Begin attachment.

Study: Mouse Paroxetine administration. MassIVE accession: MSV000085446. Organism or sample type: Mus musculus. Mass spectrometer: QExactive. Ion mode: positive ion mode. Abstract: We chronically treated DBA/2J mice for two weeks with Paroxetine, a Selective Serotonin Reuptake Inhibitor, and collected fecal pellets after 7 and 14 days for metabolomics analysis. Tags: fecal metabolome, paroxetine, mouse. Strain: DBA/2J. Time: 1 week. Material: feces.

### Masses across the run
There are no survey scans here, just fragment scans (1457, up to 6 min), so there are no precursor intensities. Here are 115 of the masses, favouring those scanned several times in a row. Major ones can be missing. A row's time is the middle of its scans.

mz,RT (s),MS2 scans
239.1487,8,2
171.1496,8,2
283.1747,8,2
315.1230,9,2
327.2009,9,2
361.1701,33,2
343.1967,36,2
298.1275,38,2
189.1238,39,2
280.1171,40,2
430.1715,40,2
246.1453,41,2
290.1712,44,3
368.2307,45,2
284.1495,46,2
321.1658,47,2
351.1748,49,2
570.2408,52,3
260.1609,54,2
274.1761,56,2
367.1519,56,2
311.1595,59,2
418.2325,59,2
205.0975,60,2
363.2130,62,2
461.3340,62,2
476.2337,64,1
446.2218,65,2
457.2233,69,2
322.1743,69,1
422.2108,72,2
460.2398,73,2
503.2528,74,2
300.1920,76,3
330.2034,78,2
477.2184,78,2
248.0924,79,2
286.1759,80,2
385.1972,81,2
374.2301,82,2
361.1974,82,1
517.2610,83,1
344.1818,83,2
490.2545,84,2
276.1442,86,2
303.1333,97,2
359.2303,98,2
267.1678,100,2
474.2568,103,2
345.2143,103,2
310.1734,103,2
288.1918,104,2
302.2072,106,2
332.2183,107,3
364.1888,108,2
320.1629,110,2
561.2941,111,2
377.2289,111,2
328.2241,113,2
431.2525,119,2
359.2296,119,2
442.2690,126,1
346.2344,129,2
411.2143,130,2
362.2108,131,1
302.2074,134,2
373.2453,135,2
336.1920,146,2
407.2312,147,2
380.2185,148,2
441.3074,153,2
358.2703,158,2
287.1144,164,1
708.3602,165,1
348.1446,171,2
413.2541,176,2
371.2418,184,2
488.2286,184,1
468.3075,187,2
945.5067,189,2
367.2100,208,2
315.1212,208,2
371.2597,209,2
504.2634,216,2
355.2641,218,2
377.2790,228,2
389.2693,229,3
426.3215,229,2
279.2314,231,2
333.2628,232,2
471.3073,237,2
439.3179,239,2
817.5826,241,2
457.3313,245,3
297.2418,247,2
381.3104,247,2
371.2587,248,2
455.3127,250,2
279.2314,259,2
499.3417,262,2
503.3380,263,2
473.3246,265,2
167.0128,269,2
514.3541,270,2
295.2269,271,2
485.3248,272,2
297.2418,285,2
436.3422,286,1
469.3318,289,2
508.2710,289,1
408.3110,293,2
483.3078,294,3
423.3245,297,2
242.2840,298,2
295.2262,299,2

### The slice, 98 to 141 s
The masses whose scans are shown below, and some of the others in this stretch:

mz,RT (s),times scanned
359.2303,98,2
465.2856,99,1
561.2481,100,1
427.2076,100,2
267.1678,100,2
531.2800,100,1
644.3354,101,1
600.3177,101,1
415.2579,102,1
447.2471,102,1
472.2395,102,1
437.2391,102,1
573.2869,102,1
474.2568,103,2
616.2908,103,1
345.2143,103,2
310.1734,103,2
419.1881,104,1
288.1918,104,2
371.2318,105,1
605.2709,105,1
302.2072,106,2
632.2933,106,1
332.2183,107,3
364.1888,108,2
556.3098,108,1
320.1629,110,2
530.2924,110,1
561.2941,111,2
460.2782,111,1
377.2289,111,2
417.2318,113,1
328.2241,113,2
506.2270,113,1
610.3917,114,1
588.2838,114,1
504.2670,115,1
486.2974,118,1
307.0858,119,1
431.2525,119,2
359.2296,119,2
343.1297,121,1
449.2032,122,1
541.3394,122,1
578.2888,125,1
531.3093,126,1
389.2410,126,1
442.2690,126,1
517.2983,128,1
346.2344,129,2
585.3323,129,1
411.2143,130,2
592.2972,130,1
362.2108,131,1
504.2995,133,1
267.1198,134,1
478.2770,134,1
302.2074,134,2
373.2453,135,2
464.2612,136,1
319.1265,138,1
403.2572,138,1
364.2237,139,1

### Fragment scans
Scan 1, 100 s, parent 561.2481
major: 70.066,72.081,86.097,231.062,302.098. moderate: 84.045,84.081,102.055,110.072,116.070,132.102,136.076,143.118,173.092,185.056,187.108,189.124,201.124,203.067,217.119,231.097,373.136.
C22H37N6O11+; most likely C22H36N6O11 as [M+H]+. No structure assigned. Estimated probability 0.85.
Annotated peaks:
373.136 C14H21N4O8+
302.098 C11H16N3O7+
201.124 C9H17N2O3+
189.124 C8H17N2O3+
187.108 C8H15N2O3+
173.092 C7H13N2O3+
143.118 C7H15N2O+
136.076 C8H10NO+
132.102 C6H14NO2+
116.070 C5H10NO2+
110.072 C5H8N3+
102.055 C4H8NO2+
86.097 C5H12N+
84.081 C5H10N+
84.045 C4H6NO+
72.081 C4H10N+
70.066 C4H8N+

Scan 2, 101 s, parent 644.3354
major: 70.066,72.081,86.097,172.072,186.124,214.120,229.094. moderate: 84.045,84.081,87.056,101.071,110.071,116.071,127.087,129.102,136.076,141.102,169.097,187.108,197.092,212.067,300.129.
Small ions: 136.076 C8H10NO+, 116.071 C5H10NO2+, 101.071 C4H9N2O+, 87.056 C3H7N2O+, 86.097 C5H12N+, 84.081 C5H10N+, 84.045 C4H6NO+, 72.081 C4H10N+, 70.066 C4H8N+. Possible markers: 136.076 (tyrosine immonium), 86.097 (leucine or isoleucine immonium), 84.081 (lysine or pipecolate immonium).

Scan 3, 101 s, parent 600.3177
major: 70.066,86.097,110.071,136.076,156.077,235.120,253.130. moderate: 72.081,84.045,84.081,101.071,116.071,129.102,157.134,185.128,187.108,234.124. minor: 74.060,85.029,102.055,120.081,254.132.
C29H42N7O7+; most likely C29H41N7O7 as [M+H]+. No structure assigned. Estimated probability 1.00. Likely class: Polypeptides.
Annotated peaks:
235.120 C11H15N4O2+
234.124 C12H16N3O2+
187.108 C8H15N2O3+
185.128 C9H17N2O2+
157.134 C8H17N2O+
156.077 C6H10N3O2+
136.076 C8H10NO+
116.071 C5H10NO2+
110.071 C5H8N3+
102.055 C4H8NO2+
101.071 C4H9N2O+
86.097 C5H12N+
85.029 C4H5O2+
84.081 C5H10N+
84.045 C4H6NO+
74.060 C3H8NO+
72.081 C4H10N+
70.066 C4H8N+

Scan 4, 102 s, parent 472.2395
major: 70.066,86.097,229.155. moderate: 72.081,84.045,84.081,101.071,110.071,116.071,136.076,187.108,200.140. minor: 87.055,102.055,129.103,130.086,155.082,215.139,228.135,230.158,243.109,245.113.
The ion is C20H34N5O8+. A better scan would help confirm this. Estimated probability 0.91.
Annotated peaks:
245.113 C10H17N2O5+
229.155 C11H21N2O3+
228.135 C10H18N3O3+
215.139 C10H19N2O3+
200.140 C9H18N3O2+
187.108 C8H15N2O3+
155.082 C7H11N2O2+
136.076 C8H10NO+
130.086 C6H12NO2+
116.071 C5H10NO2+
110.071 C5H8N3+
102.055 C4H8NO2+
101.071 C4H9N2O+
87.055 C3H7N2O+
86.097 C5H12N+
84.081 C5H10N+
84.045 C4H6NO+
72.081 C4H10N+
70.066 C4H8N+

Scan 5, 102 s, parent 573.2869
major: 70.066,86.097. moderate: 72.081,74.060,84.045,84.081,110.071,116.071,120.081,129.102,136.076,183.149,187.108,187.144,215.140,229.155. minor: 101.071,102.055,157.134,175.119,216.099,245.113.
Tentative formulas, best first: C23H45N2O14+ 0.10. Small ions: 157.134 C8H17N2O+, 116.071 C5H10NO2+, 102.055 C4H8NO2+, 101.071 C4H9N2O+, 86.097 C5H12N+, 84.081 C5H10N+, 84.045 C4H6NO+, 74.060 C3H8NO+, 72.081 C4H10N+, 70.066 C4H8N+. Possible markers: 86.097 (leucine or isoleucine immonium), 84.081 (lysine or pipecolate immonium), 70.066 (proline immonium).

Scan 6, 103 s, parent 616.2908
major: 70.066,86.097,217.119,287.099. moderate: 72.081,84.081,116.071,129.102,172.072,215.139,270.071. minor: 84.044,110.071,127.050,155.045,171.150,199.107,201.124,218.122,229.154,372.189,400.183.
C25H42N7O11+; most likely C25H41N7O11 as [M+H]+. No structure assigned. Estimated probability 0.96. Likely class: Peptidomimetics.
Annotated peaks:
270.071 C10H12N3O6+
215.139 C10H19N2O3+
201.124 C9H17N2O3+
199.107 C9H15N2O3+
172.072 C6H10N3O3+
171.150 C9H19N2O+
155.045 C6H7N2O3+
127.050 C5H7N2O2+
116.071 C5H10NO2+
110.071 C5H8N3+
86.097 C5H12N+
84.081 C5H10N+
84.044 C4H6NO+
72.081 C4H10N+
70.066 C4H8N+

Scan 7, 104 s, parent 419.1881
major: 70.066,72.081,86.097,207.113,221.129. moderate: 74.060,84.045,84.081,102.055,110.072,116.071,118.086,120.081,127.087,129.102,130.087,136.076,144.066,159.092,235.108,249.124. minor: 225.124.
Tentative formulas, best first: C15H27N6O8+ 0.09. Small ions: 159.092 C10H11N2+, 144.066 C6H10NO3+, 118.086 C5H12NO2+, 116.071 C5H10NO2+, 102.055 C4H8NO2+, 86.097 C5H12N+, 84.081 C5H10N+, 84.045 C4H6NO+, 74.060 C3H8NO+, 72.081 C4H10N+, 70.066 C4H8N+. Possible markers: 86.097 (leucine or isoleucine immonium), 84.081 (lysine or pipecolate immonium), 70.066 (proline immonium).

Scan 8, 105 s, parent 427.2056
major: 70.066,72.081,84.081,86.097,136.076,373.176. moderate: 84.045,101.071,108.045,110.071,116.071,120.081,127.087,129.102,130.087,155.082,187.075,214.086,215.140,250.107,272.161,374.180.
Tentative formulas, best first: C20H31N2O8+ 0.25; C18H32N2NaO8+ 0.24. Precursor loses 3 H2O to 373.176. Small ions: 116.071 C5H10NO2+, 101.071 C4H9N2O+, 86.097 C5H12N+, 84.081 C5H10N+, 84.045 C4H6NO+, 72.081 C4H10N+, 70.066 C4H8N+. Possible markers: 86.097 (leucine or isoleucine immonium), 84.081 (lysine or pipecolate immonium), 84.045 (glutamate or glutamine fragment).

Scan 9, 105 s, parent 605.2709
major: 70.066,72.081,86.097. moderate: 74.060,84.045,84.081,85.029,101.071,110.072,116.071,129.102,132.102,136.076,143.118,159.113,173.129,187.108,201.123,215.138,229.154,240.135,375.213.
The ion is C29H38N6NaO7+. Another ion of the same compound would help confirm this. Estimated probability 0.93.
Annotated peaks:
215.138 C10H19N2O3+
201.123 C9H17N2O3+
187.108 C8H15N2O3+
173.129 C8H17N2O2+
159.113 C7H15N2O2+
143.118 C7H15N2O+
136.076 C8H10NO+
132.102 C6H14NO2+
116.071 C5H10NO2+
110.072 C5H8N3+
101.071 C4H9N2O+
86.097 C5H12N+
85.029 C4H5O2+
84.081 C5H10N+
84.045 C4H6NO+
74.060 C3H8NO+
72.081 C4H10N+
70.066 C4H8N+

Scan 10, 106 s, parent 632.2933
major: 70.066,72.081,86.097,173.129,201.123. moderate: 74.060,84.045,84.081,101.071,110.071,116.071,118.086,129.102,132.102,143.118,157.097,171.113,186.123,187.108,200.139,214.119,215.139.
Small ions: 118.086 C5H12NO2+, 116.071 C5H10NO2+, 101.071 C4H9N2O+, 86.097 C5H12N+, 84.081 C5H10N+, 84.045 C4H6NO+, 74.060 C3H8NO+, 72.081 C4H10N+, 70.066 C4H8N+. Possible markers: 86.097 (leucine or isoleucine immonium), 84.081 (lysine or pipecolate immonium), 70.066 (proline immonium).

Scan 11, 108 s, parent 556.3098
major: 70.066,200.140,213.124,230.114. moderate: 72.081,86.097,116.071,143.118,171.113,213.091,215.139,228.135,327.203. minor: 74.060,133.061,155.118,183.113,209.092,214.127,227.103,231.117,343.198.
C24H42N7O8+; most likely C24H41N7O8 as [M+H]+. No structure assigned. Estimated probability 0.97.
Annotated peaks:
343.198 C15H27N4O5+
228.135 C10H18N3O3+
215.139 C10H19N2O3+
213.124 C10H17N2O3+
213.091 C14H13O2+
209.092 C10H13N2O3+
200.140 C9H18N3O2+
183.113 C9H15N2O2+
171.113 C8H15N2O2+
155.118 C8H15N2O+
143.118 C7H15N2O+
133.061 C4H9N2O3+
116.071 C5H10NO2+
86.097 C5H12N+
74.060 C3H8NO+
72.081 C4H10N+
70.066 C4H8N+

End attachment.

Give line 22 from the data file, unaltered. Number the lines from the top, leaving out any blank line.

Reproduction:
570.2408,52,3